Will their insights carry weight when it comes to shaping policy and services?
This is a particularly important question for people who have been disproportionately hit by the crisis as a result of social inequality — care workers, the unemployed, people with disabilities, and those from Black, Asian and minority ethnic groups. The danger is that the same people will continue to lose out, trust will diminish, frustration will build into resentment, unless they are directly and immediately involved in reimagining what comes next for their lives.
On the one hand power is concentrated at the centre of government, and on the other a pulling away from the centre is being felt. It's hard for public servants across the country to know how long lasting the new ways of working will be, it is hard for central government to know what is really happening at the local level. Finally it is very hard for citizens to know if the changes they see now in their services and relationships with them (whether locally or from national government) are here to stay, and when they will get a say over shaping future outcomes. CPI and Changing Lives are carrying out a deep listening project to understand how connected people feel in this time, if and how they want to be listened to now. Early findings show that trust in local support and care givers is growing not diminishing at this time because of this freedom to have conversations that feel personal, not transactional.
So what do we do?
There are choices ahead about where power should sit, even in a centralised system of government. We need to make these decisions together, and the answers won't be the same in every part of our country. Chancellor of the Duchy of Lancaster, a Cabinet level minister, Michael Gove helpfully set out some of the ways to reform Whitehall in a recent speech. Many of the themes about the importance of data, diversity, moving civil servants outside of London and experimentation will require a new working together culture.
We used the Shared Power Principles and the factors that we believe are important in being able to create a shared power system — Subsidiarity, a focus on Relationships, Continuous Learning and Redefining Governance — to guide us on that pathway, through the three stages of crisis Fight, Recovery and Rebuild.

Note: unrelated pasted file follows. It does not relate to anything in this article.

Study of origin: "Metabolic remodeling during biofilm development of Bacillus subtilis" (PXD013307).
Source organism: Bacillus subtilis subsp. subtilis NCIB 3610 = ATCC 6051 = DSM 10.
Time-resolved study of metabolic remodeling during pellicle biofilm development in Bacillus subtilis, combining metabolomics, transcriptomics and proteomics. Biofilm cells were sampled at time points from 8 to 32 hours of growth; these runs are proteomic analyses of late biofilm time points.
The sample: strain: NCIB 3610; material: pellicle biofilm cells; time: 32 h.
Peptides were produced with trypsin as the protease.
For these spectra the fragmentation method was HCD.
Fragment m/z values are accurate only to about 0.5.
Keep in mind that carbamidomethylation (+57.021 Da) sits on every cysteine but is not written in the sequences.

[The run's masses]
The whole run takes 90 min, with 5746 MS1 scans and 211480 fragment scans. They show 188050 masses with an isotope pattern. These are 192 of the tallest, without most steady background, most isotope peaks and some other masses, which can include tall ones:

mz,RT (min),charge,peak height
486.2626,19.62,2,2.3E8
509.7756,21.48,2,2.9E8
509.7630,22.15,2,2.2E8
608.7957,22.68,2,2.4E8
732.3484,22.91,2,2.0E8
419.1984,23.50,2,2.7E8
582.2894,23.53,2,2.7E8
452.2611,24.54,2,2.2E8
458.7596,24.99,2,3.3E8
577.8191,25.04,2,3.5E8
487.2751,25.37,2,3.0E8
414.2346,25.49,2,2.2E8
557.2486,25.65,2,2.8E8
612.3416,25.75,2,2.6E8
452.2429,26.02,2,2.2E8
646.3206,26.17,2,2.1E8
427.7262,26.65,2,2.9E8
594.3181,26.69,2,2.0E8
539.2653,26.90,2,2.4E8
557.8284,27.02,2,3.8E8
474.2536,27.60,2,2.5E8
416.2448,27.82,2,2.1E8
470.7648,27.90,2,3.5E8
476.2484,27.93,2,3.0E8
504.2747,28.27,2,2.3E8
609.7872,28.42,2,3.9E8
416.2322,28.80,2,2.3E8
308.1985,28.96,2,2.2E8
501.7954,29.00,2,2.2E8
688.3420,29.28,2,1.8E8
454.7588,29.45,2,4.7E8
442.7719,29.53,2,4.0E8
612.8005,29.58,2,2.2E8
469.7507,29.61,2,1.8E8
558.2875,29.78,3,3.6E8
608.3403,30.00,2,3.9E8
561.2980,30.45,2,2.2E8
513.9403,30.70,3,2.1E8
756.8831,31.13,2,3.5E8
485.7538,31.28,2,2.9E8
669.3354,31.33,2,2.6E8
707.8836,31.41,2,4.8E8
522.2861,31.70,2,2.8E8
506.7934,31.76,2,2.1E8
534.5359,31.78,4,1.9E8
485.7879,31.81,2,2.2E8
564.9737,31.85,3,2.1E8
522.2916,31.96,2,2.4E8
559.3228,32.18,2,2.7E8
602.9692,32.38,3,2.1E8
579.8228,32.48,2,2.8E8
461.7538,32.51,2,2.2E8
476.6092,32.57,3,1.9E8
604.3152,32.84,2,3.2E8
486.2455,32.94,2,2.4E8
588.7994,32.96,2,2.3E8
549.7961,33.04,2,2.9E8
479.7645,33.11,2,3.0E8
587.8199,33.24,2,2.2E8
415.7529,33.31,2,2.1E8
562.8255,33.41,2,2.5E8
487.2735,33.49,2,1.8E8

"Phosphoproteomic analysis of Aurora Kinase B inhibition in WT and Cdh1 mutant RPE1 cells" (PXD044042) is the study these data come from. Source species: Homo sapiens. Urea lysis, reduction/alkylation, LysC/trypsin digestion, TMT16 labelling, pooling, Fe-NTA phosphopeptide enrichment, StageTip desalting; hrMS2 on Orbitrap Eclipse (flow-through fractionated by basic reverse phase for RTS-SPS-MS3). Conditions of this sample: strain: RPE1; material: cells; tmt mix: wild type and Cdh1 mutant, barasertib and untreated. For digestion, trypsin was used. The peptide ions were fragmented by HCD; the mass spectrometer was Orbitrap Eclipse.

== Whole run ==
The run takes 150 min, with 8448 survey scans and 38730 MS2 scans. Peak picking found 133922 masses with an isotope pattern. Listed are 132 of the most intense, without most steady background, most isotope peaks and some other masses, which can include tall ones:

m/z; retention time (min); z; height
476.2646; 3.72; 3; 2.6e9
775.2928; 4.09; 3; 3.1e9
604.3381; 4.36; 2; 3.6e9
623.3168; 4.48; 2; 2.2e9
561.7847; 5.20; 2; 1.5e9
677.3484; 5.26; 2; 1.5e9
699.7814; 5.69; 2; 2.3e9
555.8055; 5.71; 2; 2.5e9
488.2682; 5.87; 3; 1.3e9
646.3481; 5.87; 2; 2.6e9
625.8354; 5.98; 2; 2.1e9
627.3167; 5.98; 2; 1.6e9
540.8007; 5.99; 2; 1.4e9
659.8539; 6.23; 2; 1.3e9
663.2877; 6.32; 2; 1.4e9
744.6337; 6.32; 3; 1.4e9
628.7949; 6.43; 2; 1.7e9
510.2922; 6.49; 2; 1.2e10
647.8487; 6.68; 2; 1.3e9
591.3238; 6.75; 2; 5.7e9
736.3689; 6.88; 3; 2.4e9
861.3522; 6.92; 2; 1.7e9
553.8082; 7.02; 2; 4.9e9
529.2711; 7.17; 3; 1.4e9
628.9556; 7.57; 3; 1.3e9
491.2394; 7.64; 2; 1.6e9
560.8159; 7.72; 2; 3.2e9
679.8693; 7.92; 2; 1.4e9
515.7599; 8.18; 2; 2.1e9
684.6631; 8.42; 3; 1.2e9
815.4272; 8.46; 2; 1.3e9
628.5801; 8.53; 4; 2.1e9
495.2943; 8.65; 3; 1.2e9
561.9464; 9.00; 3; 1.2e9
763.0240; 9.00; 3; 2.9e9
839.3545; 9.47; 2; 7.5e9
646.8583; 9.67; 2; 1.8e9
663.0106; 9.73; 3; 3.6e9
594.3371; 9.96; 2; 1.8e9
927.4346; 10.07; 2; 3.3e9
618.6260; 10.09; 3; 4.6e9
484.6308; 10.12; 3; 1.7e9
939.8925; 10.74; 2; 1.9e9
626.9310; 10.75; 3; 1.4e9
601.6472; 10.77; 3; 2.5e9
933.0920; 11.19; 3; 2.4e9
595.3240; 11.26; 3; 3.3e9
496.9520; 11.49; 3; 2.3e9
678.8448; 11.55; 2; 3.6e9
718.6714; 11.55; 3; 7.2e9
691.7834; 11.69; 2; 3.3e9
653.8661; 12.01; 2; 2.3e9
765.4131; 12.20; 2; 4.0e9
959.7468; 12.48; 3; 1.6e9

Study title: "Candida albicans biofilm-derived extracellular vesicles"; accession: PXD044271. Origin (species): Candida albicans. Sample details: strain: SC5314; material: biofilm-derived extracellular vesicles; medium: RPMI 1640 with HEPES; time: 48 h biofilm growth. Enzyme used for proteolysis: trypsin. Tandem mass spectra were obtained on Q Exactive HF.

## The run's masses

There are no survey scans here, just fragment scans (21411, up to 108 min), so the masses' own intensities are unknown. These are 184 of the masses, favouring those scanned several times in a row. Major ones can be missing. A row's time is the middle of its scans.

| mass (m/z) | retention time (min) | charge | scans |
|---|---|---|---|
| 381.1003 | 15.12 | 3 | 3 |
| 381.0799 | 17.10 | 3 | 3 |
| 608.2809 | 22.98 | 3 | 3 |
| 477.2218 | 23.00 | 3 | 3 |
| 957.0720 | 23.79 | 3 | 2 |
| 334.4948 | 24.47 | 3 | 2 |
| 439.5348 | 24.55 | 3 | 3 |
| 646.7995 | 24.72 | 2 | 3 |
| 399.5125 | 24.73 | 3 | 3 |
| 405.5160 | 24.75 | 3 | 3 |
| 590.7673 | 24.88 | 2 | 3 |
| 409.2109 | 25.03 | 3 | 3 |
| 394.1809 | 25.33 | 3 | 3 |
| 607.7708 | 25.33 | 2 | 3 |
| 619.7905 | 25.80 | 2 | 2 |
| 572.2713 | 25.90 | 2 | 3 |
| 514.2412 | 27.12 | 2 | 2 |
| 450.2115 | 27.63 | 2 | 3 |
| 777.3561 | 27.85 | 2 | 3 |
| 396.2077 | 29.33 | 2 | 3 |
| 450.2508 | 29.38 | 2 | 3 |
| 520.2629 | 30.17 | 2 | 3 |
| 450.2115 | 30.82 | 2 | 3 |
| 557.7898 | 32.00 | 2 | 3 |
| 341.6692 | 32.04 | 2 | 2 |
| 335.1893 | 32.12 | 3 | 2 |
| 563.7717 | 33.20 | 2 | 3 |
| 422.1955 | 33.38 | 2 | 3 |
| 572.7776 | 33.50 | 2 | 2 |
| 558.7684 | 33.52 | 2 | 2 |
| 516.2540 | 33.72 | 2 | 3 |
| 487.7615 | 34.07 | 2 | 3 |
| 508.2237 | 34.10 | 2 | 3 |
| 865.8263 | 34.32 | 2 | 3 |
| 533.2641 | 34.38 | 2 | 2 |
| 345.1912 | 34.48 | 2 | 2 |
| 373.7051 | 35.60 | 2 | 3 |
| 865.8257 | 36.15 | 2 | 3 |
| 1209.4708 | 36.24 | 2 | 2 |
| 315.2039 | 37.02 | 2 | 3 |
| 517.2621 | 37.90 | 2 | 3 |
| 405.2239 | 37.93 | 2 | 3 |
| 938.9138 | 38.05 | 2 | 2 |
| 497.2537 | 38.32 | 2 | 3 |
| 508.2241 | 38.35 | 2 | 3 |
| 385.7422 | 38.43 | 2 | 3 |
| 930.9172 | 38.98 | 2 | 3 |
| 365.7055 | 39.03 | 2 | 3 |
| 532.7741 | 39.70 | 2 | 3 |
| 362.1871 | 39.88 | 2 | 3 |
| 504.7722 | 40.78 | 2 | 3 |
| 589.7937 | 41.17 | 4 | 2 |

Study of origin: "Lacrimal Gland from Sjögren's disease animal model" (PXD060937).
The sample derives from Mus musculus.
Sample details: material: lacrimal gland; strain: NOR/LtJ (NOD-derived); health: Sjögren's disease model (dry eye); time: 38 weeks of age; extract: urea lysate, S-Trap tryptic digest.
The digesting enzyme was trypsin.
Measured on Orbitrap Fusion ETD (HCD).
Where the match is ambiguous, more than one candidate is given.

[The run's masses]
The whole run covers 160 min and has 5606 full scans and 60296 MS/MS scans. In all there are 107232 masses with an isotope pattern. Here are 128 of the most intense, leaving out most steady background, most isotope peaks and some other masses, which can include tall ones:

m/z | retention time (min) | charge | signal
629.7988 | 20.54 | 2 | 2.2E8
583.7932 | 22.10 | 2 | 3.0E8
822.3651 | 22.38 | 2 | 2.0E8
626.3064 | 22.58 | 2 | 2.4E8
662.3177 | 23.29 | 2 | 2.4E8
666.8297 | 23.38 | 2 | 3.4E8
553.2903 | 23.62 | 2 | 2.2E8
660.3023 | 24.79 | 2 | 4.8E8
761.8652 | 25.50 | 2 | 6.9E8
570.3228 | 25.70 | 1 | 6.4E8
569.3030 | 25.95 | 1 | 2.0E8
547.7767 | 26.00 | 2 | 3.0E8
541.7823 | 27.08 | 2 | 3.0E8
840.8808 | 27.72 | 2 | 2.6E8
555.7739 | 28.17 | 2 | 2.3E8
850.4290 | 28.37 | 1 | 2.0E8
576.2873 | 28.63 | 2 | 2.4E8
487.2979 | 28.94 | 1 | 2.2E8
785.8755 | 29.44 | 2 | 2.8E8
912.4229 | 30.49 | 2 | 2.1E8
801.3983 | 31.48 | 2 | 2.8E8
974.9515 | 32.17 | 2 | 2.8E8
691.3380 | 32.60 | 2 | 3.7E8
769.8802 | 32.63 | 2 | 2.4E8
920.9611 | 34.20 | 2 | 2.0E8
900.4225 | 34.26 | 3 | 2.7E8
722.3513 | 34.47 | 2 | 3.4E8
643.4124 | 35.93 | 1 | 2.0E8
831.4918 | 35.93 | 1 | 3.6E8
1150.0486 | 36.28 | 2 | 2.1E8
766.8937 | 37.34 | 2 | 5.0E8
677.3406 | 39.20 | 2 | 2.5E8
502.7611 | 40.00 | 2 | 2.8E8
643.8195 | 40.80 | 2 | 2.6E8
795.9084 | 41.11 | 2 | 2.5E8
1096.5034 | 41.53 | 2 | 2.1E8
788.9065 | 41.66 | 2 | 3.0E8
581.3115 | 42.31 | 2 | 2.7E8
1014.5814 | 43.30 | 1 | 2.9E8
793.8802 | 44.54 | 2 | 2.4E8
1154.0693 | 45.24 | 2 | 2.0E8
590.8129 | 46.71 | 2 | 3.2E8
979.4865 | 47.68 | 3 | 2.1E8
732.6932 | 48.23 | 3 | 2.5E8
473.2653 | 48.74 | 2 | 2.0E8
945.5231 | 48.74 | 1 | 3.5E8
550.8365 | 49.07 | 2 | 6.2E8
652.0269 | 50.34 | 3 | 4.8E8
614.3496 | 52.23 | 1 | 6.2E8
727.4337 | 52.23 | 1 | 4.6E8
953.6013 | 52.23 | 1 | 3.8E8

The ideas below are just ideas but can help you on your pathway to recovery and rebuild, wherever you work in the system.
There will be tensions, but we can learn from them
At each stage of this crisis, there will be options, choices and tensions between local and national, people and government. Therefore, we have included case studies to help inform you about how multiple tensions have been managed both nationally and internationally, and to provide links to further work around rapid feedback loops.
First let's look at the principle of SUBSIDIARITY — where decision making is placed at its lowest level, by that we mean if we imagine a hierarchical top down system, decisions are taken by or closest to the person most impacted.
Now the Shared Power Principle of RELATIONSHIPS, below gives us an idea of how relationships can be valued and nurtured at each stage of the crisis.
The Principle of REDEFINED GOVERNANCE means not defaulting to a top down power dynamic with distributed and collaborative arrangements and could look like this through the three stages of a crisis.
And finally the important Principle of CONTINUOUS LEARNING — learning should be to improve not to judge or penalise one another.
It is inevitable that the ideas we outline for each stage will feel simplistic, when the reality is a lot more complex. In truth a combination of ideas that come from all places will matter now and will require us to think about who we are as a country, what values bind us, not just what we want to do. But we hope this a starting point to think about the role that we can play as individuals and organisations that support governments and their partners in laying stronger and more equitable foundations for Britain to move into recovery and a collective rebuild. This challenging, emotional, and terrible time has the potential to turn into a moment of awakening for us all. A new dawn.
References from Shared Power Principle tables:
With thanks to CPI alum Elena Bagnera for her valuable contribution to our thinking on shared power.